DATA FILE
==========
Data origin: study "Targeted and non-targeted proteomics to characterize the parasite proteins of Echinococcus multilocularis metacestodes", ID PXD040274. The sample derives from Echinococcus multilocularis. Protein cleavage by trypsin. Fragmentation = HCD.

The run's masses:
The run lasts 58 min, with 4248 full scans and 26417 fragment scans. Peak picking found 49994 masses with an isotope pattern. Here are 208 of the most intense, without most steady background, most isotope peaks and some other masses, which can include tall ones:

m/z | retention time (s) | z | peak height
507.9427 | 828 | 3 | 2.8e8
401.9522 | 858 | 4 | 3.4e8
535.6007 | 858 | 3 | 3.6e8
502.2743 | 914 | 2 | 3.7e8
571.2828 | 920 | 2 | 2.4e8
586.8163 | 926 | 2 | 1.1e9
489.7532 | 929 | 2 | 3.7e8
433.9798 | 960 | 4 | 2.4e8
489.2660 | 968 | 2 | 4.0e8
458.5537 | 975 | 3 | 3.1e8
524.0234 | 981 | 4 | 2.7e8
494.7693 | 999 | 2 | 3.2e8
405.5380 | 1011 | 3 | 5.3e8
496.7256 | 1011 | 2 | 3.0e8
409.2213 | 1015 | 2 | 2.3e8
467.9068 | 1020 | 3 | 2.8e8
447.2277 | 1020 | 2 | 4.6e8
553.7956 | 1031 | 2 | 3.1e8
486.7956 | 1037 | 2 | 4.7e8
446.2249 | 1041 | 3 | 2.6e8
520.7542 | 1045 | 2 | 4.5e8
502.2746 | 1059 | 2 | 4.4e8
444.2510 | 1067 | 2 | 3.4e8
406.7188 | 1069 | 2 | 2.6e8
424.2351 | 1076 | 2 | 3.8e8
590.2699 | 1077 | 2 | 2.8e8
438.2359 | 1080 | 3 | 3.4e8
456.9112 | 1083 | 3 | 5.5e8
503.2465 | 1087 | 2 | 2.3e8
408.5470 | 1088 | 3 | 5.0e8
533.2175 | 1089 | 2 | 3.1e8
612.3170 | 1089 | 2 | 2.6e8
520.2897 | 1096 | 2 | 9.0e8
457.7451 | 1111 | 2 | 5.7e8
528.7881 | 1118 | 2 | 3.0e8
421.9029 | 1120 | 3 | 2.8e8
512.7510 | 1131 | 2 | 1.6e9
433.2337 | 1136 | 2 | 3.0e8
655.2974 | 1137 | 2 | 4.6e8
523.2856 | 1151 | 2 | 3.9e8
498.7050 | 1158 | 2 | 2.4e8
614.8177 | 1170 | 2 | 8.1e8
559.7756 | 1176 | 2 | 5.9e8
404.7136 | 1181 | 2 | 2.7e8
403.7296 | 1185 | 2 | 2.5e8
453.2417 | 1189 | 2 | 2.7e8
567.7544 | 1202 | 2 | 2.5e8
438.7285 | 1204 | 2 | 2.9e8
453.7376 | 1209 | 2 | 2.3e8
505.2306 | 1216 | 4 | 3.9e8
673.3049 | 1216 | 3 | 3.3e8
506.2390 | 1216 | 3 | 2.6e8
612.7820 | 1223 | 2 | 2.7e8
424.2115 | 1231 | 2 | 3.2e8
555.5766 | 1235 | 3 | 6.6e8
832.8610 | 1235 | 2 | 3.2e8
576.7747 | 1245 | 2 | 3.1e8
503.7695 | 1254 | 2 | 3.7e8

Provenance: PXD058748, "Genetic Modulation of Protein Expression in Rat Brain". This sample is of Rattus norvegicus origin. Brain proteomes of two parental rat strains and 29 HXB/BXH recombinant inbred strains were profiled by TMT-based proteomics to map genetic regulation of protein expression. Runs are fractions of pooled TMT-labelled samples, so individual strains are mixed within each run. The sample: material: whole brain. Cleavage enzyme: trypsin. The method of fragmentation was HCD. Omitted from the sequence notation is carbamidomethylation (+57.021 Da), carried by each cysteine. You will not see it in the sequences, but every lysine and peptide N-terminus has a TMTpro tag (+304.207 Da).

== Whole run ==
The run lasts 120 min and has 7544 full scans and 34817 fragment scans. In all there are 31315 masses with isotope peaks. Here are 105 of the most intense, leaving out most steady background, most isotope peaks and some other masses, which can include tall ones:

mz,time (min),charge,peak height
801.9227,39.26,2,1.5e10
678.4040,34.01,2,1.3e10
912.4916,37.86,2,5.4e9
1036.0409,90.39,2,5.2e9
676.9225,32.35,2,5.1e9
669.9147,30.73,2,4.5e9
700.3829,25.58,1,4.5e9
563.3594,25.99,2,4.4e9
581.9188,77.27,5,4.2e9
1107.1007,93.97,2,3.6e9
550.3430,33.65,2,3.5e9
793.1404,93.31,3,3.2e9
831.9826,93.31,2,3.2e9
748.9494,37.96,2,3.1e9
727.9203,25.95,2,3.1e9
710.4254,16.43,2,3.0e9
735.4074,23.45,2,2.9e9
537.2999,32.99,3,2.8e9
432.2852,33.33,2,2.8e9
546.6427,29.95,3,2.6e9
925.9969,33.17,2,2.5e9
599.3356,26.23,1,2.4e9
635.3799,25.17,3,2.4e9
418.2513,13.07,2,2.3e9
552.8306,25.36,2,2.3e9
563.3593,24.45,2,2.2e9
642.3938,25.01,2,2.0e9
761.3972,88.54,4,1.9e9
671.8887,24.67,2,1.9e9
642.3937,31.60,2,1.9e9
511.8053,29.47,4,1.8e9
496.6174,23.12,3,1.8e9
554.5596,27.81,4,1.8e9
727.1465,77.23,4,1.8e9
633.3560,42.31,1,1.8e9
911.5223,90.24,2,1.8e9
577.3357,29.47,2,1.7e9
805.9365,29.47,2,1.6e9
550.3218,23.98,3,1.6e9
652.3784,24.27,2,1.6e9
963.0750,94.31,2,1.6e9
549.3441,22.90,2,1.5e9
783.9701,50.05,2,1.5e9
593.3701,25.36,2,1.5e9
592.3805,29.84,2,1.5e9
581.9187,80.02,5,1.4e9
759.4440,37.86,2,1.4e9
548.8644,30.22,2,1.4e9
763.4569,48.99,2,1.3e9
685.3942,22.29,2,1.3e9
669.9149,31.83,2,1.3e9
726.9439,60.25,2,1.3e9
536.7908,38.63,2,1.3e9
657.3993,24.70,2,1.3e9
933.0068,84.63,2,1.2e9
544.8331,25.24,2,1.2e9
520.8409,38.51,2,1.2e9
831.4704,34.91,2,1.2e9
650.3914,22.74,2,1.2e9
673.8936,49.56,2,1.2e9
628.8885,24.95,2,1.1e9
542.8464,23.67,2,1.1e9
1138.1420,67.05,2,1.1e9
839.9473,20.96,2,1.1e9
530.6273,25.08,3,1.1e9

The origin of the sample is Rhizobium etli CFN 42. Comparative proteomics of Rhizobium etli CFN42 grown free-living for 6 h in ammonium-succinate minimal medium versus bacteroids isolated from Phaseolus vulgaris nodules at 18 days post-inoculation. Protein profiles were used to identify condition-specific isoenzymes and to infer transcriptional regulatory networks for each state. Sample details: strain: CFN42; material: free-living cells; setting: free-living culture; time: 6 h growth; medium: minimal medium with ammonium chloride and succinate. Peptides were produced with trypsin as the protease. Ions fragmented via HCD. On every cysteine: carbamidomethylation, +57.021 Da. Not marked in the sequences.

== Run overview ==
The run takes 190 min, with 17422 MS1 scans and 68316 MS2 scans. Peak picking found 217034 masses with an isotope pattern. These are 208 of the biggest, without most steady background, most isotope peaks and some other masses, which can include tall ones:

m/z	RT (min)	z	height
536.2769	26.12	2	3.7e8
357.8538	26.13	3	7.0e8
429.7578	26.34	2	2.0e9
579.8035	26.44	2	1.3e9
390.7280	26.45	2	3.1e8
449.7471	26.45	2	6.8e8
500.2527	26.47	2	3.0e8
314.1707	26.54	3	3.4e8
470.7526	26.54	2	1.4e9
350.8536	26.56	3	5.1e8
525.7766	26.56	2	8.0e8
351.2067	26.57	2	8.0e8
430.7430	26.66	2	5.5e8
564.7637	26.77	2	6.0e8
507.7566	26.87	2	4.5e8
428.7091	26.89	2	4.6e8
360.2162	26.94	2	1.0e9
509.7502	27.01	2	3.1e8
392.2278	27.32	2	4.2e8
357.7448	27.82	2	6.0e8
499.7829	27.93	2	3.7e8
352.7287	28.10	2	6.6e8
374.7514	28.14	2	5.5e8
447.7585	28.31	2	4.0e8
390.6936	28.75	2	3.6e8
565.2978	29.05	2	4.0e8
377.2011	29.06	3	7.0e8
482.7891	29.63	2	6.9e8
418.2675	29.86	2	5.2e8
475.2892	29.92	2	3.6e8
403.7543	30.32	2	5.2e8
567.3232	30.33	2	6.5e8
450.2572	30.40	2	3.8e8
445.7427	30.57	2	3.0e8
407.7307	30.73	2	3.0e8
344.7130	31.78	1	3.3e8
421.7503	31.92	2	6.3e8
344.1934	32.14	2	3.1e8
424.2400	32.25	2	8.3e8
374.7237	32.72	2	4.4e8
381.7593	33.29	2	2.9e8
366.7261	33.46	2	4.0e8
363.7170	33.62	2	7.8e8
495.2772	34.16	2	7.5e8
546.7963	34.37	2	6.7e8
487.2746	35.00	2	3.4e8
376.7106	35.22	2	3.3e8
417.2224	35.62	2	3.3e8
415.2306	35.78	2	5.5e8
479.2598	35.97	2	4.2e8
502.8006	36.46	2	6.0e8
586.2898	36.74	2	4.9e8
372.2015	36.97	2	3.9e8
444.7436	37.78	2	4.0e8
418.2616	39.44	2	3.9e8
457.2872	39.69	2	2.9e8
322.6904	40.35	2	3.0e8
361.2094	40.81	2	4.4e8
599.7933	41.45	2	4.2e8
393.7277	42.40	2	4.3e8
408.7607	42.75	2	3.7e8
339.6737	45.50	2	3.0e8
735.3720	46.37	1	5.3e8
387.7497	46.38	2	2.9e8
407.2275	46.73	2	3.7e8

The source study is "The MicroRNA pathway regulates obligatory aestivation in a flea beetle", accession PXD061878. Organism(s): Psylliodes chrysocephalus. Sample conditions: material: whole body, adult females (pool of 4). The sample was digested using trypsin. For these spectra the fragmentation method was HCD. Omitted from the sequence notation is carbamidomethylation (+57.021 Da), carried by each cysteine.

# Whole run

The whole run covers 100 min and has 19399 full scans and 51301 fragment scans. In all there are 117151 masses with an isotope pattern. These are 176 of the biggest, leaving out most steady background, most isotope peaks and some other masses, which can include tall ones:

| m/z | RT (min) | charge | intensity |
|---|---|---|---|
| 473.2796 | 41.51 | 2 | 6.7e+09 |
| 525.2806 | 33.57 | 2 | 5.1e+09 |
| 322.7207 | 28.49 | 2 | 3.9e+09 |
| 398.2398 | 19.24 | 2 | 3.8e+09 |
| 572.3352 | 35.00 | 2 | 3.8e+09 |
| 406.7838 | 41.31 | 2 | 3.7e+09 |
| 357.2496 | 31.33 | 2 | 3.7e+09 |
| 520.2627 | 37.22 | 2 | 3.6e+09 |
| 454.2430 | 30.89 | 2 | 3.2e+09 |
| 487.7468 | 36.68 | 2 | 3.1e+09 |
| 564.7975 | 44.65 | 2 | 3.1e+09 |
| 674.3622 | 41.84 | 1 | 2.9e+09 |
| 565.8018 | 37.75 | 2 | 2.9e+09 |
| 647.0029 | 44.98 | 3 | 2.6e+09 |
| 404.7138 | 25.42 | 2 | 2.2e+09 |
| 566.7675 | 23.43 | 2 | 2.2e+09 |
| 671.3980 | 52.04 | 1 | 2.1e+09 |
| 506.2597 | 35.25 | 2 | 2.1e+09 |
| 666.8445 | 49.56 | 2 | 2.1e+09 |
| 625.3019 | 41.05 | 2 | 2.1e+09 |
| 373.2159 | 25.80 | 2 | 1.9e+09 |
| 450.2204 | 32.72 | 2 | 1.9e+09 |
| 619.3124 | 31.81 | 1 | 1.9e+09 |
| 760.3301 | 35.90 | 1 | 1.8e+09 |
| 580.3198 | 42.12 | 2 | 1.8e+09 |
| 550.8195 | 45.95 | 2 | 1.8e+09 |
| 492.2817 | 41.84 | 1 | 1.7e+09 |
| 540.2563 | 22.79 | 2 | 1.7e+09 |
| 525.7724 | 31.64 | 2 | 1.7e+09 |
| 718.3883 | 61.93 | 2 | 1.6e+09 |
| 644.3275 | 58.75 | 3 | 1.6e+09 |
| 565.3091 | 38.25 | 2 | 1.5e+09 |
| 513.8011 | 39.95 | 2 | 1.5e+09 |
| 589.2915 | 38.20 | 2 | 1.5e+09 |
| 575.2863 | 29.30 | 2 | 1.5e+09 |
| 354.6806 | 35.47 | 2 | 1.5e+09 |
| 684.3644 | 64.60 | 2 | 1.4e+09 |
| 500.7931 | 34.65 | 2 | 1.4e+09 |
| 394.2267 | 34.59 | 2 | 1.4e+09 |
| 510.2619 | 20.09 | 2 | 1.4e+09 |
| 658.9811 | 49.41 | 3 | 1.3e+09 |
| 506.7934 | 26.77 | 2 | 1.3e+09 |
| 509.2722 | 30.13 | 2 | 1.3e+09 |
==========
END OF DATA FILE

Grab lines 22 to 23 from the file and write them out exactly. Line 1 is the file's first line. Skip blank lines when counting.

553.7956 | 1031 | 2 | 3.1e8
486.7956 | 1037 | 2 | 4.7e8